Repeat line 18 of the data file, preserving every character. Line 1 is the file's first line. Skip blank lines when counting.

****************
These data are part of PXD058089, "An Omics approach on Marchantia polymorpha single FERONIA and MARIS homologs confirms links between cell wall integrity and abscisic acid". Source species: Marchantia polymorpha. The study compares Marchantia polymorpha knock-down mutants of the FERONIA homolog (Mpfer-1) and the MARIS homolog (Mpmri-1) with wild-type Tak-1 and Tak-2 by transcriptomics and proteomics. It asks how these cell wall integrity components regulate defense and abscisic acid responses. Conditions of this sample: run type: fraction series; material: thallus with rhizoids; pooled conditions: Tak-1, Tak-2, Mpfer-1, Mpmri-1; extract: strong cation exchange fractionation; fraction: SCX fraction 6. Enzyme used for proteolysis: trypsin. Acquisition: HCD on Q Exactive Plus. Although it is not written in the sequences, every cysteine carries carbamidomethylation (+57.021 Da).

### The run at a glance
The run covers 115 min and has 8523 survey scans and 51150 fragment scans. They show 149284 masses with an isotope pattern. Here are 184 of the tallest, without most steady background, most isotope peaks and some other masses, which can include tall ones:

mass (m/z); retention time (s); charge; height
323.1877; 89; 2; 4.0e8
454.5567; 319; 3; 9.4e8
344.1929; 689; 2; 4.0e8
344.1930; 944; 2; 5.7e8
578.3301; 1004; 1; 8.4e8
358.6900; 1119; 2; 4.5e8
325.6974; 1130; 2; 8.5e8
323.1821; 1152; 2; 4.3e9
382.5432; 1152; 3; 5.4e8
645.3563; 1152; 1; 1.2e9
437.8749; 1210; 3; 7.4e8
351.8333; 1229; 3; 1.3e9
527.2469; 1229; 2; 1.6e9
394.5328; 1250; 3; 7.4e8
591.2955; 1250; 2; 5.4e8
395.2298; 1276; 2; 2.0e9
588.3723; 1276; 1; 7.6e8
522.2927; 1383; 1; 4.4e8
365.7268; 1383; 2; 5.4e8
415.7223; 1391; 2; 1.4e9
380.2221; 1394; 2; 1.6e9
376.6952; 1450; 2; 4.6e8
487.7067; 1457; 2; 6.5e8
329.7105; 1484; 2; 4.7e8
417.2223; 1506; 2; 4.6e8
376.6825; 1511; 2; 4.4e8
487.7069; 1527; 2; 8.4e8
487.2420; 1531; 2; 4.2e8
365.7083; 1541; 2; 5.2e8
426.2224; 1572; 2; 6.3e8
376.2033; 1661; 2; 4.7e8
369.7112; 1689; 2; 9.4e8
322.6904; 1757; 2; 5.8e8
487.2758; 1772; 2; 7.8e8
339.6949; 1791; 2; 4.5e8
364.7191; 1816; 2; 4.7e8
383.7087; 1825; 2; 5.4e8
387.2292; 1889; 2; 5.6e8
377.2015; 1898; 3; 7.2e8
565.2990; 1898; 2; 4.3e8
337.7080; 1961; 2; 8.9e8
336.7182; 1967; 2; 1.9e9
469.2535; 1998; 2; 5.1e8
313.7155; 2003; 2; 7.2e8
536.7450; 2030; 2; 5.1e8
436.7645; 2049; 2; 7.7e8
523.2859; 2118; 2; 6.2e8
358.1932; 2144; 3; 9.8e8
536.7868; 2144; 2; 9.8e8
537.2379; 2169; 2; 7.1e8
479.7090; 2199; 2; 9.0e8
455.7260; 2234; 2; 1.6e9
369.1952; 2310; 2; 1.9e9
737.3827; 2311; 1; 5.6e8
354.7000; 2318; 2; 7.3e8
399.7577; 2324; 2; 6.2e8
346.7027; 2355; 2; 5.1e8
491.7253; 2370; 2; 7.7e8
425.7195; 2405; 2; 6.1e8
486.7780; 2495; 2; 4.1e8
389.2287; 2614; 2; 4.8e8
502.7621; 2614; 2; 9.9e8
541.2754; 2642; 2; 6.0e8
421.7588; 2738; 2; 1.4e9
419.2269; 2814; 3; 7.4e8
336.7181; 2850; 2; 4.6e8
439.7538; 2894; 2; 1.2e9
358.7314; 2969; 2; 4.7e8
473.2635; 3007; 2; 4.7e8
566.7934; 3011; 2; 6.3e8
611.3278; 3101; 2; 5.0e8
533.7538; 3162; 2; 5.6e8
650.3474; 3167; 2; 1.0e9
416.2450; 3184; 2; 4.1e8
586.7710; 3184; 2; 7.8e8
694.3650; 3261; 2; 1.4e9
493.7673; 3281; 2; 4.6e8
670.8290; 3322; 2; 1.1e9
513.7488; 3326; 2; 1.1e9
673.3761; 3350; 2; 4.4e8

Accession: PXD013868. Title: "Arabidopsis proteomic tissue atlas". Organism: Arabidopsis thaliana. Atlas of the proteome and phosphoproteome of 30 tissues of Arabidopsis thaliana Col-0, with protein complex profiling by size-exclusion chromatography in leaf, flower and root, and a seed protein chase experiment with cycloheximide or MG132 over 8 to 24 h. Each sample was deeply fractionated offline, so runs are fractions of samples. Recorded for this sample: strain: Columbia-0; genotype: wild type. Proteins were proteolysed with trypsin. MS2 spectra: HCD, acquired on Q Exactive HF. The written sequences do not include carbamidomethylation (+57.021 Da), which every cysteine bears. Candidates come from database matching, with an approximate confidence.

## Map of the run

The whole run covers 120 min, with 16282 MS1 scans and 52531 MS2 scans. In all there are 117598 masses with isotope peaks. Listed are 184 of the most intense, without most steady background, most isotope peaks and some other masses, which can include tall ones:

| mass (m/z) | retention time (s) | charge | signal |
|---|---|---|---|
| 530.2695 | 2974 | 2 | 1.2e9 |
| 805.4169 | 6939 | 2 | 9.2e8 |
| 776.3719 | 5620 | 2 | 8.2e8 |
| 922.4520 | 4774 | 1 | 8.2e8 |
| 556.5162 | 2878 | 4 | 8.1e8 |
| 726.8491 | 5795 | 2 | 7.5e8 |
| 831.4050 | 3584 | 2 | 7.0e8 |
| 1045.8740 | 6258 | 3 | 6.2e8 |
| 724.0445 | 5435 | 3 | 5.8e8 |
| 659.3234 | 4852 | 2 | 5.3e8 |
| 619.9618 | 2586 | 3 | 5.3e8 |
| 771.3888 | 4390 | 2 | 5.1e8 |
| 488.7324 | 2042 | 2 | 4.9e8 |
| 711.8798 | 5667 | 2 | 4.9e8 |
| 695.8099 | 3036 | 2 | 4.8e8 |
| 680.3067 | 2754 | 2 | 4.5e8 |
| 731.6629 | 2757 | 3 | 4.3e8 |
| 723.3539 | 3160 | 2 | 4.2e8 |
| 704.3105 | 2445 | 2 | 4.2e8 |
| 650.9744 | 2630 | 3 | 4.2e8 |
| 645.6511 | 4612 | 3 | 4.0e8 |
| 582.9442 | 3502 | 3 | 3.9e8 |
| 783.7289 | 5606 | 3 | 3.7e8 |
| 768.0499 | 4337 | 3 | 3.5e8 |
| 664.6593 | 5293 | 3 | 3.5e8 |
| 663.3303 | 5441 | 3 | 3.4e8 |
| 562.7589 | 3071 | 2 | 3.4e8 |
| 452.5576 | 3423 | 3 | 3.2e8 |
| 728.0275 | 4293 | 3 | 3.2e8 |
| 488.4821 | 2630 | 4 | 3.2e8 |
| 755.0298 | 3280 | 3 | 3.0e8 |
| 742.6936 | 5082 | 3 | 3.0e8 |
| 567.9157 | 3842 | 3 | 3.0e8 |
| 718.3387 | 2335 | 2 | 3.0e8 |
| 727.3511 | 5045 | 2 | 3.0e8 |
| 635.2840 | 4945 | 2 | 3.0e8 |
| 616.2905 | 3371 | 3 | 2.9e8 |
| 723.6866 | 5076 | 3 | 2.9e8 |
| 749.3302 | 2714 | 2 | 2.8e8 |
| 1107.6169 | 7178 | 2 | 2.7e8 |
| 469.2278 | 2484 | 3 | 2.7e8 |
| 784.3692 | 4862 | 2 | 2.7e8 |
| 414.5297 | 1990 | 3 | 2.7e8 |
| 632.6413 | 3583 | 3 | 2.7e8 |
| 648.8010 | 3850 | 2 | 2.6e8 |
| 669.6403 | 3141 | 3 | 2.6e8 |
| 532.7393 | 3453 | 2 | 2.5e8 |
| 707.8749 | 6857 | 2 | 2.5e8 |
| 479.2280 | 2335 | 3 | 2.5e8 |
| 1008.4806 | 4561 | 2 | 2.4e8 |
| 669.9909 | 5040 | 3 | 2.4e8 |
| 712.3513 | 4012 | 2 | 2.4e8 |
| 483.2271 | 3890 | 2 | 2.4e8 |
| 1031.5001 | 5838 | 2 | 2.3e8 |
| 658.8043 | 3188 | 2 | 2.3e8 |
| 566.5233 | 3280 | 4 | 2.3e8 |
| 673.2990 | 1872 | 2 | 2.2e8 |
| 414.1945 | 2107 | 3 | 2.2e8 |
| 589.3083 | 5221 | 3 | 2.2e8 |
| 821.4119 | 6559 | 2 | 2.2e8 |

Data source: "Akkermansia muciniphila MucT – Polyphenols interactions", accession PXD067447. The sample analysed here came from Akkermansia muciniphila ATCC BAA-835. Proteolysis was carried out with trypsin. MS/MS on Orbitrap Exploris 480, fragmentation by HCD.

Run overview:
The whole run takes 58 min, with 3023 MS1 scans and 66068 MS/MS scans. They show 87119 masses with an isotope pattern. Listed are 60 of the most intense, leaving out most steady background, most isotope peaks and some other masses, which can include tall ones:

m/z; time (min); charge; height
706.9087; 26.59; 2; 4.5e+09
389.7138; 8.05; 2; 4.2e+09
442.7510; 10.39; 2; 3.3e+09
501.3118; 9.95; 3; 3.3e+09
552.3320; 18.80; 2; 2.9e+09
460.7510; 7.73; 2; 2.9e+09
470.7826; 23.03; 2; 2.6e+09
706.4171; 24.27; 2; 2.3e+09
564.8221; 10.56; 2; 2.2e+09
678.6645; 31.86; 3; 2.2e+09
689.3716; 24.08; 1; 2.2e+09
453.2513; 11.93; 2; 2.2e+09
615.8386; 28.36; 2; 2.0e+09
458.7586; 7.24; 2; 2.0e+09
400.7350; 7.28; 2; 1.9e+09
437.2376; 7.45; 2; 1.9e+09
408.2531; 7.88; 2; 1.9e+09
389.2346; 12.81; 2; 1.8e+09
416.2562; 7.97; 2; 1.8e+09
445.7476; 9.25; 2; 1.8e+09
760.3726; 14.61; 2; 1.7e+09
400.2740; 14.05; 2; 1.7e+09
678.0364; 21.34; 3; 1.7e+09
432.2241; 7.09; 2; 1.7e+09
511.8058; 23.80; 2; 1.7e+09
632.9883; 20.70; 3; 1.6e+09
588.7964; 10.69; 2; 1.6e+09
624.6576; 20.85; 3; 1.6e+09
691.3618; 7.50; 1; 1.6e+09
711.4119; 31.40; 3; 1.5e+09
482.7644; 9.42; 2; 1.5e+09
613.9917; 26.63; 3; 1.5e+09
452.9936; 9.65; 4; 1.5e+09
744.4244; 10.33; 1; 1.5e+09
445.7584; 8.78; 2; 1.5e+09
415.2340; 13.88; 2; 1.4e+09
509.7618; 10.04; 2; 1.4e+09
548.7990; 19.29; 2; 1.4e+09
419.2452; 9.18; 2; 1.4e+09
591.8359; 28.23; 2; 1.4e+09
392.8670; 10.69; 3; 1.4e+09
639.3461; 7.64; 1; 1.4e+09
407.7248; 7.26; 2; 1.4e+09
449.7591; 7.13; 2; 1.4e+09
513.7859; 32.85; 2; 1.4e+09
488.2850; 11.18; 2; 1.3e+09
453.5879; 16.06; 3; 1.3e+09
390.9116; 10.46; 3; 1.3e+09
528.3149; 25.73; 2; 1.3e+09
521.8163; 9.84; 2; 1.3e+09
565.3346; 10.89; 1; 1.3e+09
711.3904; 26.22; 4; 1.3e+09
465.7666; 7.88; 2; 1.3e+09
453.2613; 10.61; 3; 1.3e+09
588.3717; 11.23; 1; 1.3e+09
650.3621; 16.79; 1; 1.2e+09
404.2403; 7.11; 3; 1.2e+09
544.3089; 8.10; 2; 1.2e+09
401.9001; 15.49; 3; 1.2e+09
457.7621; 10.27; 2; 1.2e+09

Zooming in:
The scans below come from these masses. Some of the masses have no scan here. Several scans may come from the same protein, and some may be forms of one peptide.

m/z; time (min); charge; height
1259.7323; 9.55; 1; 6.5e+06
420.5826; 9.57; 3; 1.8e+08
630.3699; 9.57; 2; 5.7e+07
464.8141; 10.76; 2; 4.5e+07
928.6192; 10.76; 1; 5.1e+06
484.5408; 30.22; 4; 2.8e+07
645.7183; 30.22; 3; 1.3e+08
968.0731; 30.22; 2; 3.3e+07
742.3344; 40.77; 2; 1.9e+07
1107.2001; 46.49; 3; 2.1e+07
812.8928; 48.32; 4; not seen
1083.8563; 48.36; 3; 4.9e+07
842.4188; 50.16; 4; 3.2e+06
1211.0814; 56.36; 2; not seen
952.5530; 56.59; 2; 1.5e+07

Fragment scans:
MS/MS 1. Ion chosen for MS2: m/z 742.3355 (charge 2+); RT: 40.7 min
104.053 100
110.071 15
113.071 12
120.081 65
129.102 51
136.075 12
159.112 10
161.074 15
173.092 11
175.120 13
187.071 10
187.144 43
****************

394.5328; 1250; 3; 7.4e8